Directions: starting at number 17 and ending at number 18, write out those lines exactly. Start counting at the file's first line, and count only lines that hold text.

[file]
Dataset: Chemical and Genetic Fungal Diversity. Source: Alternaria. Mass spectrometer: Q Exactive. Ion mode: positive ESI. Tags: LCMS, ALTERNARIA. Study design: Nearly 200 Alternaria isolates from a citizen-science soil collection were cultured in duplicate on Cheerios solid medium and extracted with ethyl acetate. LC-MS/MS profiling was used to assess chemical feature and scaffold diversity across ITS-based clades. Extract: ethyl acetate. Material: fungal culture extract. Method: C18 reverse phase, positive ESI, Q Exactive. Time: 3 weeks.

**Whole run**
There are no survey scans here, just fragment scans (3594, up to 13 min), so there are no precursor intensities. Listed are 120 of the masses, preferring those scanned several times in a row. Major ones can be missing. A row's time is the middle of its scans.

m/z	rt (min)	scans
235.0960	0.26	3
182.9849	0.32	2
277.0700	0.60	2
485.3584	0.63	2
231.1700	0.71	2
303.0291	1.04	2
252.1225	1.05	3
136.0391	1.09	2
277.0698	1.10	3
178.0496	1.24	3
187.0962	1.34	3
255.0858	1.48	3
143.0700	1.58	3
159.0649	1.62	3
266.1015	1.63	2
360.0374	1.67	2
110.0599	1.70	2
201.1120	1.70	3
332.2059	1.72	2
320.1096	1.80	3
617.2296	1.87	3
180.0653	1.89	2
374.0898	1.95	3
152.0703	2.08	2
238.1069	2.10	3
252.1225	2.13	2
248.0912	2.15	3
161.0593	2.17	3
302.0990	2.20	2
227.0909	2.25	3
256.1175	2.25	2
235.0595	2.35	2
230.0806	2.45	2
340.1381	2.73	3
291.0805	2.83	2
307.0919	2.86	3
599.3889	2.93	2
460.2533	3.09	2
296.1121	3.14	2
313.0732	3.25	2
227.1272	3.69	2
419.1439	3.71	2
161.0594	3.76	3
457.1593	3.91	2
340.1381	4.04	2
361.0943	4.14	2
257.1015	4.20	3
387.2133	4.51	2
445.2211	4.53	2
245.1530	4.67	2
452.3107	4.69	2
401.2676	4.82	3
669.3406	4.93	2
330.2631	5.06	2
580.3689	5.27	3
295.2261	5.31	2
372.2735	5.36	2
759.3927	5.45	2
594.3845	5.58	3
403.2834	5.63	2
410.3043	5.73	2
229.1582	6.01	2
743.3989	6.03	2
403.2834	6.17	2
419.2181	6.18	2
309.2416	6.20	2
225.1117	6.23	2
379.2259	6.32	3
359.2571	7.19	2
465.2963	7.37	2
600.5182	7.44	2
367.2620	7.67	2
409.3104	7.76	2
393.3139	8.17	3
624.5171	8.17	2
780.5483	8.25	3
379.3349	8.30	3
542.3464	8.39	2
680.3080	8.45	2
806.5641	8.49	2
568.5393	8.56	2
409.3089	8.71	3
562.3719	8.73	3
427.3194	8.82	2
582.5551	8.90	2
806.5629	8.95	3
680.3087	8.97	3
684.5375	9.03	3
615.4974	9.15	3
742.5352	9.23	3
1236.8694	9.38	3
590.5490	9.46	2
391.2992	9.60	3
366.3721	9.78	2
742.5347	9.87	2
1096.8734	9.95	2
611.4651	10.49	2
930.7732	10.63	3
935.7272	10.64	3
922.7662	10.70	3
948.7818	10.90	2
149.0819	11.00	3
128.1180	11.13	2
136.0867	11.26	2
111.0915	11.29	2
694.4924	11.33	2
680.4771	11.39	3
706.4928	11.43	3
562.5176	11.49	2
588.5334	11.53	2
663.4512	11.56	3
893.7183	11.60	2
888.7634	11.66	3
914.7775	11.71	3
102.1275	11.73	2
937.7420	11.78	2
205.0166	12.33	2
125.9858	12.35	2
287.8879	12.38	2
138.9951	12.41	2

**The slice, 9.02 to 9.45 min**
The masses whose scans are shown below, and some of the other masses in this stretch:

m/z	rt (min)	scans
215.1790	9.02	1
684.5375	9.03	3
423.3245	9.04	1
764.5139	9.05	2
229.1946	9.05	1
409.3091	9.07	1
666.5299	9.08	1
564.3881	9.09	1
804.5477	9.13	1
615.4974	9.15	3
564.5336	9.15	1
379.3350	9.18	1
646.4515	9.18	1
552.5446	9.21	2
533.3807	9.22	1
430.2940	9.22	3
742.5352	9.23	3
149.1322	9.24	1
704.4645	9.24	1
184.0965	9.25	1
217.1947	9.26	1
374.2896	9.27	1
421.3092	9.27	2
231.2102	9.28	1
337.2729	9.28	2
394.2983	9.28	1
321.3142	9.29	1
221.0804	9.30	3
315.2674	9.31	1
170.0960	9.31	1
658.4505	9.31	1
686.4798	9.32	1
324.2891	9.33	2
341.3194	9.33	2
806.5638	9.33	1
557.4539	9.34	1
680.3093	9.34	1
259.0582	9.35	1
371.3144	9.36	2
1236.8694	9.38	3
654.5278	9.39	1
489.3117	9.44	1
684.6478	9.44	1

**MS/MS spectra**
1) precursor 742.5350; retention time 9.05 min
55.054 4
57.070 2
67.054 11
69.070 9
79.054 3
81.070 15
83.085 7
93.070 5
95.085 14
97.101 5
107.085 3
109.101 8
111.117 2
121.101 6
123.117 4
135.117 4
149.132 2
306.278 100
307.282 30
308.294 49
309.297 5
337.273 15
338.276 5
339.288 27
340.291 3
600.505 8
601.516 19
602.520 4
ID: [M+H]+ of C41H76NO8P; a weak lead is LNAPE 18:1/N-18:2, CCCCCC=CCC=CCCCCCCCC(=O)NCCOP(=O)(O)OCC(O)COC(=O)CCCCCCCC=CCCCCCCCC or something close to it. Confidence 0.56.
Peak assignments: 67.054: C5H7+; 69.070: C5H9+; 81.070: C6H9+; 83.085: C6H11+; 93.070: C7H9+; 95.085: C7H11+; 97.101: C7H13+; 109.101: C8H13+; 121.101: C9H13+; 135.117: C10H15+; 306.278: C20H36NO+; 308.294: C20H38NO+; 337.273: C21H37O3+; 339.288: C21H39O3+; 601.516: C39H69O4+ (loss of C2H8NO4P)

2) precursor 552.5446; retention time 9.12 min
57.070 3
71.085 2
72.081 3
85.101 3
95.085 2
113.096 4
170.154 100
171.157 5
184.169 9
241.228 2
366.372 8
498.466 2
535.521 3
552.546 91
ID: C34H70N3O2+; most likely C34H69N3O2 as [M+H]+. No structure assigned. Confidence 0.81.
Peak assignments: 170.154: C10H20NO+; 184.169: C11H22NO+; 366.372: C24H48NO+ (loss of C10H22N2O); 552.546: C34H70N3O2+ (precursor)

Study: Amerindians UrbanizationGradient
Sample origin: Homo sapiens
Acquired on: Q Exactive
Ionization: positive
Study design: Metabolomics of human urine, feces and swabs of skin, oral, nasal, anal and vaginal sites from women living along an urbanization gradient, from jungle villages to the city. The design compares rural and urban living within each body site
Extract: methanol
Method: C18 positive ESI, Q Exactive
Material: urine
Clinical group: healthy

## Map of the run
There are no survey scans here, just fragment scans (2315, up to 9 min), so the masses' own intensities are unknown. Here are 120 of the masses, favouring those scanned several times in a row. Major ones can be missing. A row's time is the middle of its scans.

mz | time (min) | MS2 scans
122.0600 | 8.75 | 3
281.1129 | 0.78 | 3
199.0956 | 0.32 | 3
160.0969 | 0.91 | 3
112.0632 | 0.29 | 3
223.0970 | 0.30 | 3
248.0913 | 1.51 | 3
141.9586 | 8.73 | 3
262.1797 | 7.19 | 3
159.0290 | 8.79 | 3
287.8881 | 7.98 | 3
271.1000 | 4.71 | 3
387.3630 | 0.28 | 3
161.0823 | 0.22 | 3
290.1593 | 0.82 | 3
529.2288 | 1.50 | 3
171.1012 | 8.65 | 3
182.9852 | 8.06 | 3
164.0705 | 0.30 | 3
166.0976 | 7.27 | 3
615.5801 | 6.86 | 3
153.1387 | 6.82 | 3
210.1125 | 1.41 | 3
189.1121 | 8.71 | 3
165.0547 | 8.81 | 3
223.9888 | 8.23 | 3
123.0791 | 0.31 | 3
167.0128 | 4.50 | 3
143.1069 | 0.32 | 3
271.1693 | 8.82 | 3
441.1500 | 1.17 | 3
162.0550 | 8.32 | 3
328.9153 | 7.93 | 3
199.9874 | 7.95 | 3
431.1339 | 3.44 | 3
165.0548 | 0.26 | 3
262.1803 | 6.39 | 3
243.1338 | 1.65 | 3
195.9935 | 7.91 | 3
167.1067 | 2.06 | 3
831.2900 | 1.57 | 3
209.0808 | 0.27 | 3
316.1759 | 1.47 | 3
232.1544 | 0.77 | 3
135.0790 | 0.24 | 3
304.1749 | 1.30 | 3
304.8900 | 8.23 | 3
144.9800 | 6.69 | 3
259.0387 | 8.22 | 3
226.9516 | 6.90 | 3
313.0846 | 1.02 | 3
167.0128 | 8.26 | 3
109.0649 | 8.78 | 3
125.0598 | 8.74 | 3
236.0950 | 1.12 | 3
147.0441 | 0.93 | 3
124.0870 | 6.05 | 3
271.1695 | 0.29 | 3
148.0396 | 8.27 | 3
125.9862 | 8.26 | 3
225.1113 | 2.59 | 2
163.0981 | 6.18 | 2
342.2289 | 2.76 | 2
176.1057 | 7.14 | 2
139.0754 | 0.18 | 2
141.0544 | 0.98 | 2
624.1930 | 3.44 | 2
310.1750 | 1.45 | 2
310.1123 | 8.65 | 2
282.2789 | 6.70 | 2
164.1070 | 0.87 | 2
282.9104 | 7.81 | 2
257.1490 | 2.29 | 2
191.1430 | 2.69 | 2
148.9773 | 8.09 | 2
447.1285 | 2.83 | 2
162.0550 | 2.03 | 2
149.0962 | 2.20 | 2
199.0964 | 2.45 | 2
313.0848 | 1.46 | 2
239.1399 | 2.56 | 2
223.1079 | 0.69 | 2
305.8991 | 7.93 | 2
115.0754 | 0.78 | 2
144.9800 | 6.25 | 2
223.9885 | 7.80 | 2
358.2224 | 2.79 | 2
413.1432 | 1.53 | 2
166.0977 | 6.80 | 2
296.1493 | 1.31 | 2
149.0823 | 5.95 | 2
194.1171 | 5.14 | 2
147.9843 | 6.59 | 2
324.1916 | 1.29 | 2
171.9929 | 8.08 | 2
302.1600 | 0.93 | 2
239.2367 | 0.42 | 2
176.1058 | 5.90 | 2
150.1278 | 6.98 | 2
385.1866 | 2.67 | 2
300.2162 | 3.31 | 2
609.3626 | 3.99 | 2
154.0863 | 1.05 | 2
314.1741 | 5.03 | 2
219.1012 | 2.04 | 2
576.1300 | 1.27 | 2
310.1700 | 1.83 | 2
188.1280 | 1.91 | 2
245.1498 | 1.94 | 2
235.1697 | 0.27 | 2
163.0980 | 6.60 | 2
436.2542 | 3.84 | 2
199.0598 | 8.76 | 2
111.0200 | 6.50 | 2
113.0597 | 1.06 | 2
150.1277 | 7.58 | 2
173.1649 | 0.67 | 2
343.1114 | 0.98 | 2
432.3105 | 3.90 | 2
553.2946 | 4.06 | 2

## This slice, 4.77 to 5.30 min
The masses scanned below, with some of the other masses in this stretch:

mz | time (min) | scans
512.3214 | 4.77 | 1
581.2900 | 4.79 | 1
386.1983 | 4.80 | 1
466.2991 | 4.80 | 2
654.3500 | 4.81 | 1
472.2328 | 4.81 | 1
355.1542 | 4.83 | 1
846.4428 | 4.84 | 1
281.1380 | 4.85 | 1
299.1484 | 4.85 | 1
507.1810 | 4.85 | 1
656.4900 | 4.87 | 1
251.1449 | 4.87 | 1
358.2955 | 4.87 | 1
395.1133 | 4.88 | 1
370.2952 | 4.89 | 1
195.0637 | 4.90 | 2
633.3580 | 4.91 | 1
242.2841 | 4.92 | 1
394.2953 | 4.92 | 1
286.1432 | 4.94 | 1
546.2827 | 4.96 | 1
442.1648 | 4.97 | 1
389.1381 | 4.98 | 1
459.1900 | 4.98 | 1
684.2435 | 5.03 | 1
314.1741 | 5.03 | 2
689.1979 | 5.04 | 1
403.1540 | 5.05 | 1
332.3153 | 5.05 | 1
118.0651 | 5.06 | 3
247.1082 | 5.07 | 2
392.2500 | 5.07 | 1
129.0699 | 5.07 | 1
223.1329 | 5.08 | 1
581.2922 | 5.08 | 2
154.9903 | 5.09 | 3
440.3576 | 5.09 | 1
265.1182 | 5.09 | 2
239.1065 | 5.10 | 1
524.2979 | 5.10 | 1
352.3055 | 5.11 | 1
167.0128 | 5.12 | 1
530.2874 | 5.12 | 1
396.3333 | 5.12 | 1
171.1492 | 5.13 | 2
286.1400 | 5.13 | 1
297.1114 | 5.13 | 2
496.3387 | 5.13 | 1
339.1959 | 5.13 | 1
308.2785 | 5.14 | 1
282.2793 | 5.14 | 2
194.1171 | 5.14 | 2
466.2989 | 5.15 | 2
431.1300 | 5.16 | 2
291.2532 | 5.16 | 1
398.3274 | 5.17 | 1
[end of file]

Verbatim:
143.0700	1.58	3
159.0649	1.62	3